I started this journey towards becoming The Productivityist as many people do. I needed and wanted to be more productive.
I’d invested a ton of time learning and trying productivity tips and tricks. So much so that I realized I was “doing productive” instead of being productive.
Years ago I had an epiphany regarding my incessant need to dive into productivity porn. So I decided to turn preaching about productivity on its ear…and my productivity parody site Eventualism was born.
Much like Stephen Colbert did on The Colbert Report (only with not nearly as much talent at my disposal), I decided that by creating a persona that offered a methodology that gave one permission to be “eventually productive,” I was showing the ridiculousness of having any methodology that teaches that very thing.
The same can be said for productivity… to a point.
The Problem of Overchoice
There are so many systems, programs, and methodologies that are out there that can enhance one’s personal productivity. The problem lies in choosing one and sticking with it. But that’s hard to do. That’s because you’re faced with a phenomenon coined by Alvin Tofler called “overchoice.”
It’s easy to be transient in personal productivity matters because it’s human nature to want to learn, explore and achieve mastery. But there’s a tipping point. This is where willpower comes in…not just to focus on doing things but to stick with one system that allows you to do those things in a timely fashion.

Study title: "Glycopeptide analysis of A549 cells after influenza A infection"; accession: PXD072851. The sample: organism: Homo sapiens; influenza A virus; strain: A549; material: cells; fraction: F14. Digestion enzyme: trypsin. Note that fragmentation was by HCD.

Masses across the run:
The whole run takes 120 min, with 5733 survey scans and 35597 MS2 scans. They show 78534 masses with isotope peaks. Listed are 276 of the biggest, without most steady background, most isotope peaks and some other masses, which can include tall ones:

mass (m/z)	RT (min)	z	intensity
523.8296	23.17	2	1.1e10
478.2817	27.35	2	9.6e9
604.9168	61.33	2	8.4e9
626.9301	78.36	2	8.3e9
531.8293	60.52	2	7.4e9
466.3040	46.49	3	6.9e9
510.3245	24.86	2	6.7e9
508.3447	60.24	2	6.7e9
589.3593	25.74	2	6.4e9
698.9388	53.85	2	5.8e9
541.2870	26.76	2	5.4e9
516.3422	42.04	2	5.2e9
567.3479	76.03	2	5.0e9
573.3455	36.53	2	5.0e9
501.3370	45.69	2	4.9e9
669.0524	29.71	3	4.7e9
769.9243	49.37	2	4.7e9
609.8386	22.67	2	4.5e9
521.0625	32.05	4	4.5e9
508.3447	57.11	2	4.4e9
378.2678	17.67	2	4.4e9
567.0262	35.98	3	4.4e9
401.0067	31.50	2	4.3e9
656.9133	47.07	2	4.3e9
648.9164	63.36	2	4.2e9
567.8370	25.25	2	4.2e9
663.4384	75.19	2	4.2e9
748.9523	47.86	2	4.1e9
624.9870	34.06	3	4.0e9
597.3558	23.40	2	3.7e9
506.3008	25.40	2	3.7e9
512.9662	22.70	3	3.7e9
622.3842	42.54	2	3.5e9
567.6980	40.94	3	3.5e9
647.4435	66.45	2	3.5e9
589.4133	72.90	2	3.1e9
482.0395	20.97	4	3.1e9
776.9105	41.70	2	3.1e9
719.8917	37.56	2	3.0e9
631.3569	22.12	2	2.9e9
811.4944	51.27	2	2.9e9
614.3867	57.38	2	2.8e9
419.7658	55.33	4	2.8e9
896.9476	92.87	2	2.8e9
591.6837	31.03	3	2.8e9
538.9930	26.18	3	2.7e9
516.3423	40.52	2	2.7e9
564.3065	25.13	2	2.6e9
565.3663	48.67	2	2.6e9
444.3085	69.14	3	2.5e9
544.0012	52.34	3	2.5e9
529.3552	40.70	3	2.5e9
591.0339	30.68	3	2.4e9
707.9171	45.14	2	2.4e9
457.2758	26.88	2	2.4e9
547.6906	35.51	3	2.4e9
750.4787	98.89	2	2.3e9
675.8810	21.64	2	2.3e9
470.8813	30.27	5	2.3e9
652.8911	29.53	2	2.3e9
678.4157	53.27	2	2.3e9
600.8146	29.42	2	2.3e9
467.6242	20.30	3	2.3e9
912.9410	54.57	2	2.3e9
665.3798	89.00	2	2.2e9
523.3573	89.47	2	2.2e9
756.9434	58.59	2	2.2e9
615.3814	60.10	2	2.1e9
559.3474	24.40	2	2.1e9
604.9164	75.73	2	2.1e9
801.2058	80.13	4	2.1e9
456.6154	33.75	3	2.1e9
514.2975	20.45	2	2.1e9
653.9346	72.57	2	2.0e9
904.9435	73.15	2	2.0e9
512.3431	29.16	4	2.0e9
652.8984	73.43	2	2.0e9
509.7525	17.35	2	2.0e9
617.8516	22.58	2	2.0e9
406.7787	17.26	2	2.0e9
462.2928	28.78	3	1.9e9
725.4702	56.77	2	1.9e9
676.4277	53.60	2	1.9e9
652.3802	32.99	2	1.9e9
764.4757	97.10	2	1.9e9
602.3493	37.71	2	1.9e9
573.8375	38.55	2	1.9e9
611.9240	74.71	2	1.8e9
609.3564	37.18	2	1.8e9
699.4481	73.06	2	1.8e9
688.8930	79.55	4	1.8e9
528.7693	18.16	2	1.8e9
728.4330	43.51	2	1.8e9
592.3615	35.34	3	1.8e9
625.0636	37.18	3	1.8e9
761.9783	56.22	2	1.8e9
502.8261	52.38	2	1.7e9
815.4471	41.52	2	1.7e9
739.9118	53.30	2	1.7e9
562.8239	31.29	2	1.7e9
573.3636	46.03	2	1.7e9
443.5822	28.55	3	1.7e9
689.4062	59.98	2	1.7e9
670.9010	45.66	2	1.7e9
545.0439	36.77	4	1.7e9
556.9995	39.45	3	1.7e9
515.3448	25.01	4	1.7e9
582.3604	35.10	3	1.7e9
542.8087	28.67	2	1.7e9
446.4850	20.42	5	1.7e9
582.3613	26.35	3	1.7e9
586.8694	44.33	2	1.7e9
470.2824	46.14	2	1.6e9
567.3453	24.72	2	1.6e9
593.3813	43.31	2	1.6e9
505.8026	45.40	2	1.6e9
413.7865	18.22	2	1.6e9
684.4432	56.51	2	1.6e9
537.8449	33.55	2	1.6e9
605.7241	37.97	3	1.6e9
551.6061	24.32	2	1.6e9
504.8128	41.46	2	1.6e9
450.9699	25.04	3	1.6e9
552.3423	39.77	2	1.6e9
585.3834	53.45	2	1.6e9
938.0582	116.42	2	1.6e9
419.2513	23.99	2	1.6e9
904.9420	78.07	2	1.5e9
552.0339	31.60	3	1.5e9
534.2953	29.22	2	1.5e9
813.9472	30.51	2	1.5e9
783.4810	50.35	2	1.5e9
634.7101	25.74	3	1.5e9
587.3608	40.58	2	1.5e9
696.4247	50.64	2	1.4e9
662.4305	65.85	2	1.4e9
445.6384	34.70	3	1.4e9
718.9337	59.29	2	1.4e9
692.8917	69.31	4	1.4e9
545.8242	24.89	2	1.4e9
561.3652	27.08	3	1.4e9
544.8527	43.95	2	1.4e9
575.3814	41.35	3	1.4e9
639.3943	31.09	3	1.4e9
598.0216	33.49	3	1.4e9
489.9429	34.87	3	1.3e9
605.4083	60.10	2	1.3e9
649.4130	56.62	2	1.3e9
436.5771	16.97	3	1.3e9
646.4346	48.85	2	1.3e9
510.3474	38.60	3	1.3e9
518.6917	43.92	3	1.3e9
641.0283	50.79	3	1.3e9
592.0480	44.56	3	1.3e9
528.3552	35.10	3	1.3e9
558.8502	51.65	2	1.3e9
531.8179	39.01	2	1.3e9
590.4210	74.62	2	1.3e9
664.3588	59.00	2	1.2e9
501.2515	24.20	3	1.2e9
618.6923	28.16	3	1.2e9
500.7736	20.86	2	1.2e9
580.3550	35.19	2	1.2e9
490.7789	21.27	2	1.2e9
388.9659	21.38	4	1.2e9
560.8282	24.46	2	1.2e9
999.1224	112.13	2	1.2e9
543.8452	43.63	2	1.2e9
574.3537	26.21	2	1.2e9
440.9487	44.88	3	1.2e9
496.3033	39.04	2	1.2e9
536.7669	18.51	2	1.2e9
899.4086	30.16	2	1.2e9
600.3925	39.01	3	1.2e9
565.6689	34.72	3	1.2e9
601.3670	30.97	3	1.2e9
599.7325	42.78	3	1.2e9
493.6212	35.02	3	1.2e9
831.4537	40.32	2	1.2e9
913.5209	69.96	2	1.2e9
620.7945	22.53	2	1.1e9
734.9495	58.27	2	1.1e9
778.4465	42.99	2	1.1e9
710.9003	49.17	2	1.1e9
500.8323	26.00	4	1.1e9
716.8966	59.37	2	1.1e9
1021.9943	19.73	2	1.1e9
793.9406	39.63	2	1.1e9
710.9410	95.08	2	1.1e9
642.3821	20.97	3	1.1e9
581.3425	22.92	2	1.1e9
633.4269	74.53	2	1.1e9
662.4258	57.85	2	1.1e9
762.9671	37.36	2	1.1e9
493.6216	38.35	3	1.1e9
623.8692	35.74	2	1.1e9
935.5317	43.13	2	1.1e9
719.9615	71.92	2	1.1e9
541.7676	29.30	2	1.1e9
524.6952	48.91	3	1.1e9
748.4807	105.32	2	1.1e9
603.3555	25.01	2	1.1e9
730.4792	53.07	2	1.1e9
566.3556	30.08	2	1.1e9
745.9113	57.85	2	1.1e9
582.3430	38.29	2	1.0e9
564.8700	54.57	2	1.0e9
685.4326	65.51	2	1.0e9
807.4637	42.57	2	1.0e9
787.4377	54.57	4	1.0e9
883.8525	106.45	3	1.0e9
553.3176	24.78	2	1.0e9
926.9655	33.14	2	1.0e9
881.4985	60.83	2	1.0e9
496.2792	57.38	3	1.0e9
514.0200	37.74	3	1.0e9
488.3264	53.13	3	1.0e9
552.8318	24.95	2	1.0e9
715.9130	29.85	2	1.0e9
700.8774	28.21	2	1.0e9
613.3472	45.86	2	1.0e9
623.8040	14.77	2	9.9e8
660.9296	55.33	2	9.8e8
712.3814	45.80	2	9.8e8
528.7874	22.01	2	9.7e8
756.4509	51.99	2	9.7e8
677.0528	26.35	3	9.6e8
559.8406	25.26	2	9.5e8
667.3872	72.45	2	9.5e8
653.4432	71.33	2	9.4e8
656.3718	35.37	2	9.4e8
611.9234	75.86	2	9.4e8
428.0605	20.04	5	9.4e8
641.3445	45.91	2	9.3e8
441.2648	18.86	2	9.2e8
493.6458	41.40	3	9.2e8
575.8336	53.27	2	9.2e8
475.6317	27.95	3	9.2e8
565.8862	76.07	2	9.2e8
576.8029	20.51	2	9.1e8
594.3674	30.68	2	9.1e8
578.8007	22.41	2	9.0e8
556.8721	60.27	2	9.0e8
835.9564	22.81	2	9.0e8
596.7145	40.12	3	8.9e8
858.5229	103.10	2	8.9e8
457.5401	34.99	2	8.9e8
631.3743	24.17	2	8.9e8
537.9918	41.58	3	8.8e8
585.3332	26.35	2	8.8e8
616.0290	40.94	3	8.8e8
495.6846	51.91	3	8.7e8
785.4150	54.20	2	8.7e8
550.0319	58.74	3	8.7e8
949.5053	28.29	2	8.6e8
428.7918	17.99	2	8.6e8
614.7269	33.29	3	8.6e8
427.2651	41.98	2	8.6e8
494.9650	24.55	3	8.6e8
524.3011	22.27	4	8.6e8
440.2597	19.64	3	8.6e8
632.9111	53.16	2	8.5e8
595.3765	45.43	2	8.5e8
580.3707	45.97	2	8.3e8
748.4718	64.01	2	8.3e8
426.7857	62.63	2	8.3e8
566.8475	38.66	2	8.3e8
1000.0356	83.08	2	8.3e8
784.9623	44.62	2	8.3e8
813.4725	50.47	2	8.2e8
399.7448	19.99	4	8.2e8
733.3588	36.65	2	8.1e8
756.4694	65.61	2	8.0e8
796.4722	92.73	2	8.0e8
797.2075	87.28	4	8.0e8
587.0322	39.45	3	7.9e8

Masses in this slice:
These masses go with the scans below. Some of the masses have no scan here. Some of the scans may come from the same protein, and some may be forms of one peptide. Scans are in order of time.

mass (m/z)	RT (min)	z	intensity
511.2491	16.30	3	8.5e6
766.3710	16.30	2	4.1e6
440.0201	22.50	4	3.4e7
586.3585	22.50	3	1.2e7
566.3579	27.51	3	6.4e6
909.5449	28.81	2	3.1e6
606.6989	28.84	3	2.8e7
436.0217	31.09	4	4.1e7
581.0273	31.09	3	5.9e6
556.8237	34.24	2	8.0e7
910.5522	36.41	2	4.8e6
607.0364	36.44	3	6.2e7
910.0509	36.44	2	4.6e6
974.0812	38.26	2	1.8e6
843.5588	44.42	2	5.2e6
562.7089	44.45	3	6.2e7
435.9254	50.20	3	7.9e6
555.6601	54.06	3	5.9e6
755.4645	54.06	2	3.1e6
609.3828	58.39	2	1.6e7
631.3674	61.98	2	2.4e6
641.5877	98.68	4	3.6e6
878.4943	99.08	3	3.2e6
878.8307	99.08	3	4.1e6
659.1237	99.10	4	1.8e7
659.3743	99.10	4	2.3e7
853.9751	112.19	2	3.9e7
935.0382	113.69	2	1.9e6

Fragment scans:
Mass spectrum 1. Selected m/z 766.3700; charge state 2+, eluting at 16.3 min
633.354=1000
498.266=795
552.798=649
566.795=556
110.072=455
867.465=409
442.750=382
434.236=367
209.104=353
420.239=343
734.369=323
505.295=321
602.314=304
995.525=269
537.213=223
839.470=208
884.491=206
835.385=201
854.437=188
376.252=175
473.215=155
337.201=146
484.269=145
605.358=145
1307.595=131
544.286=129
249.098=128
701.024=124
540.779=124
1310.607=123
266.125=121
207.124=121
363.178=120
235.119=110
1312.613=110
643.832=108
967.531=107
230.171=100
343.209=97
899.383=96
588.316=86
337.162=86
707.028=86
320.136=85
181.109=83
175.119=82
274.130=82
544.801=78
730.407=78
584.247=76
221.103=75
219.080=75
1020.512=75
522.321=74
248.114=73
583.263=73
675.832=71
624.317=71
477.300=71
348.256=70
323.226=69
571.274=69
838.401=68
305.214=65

My friend Patrick Rhone once shared that he has a friend that goes to the same restaurant on the same day and orders the same thing every time he does. While that may be boring to some, it has familiarity going for it. The friend will know if his meal is “off” since he orders the same thing. He’ll be familiar with the staff because he goes to the same place. He can plan around his trip to the restaurant on the day he regularly goes there. All because of familiarity.
You can do the same with a productivity tool.
How to Use a Productivity to Really Start Being Productive
Find one you like, adapt it as you need and then use it. Use it all the time.
There aren’t many people that can shift back and forth between tools. Those that try definitely can’t if they don’t have at least one that they trust and are disciplined with.
If you want to start being productive instead of just “doing productive” then you must commit to eliminating overchoice.
So pick something to use and stick with it. Once you do that then you’ll be able to do a whole lot more a lot better.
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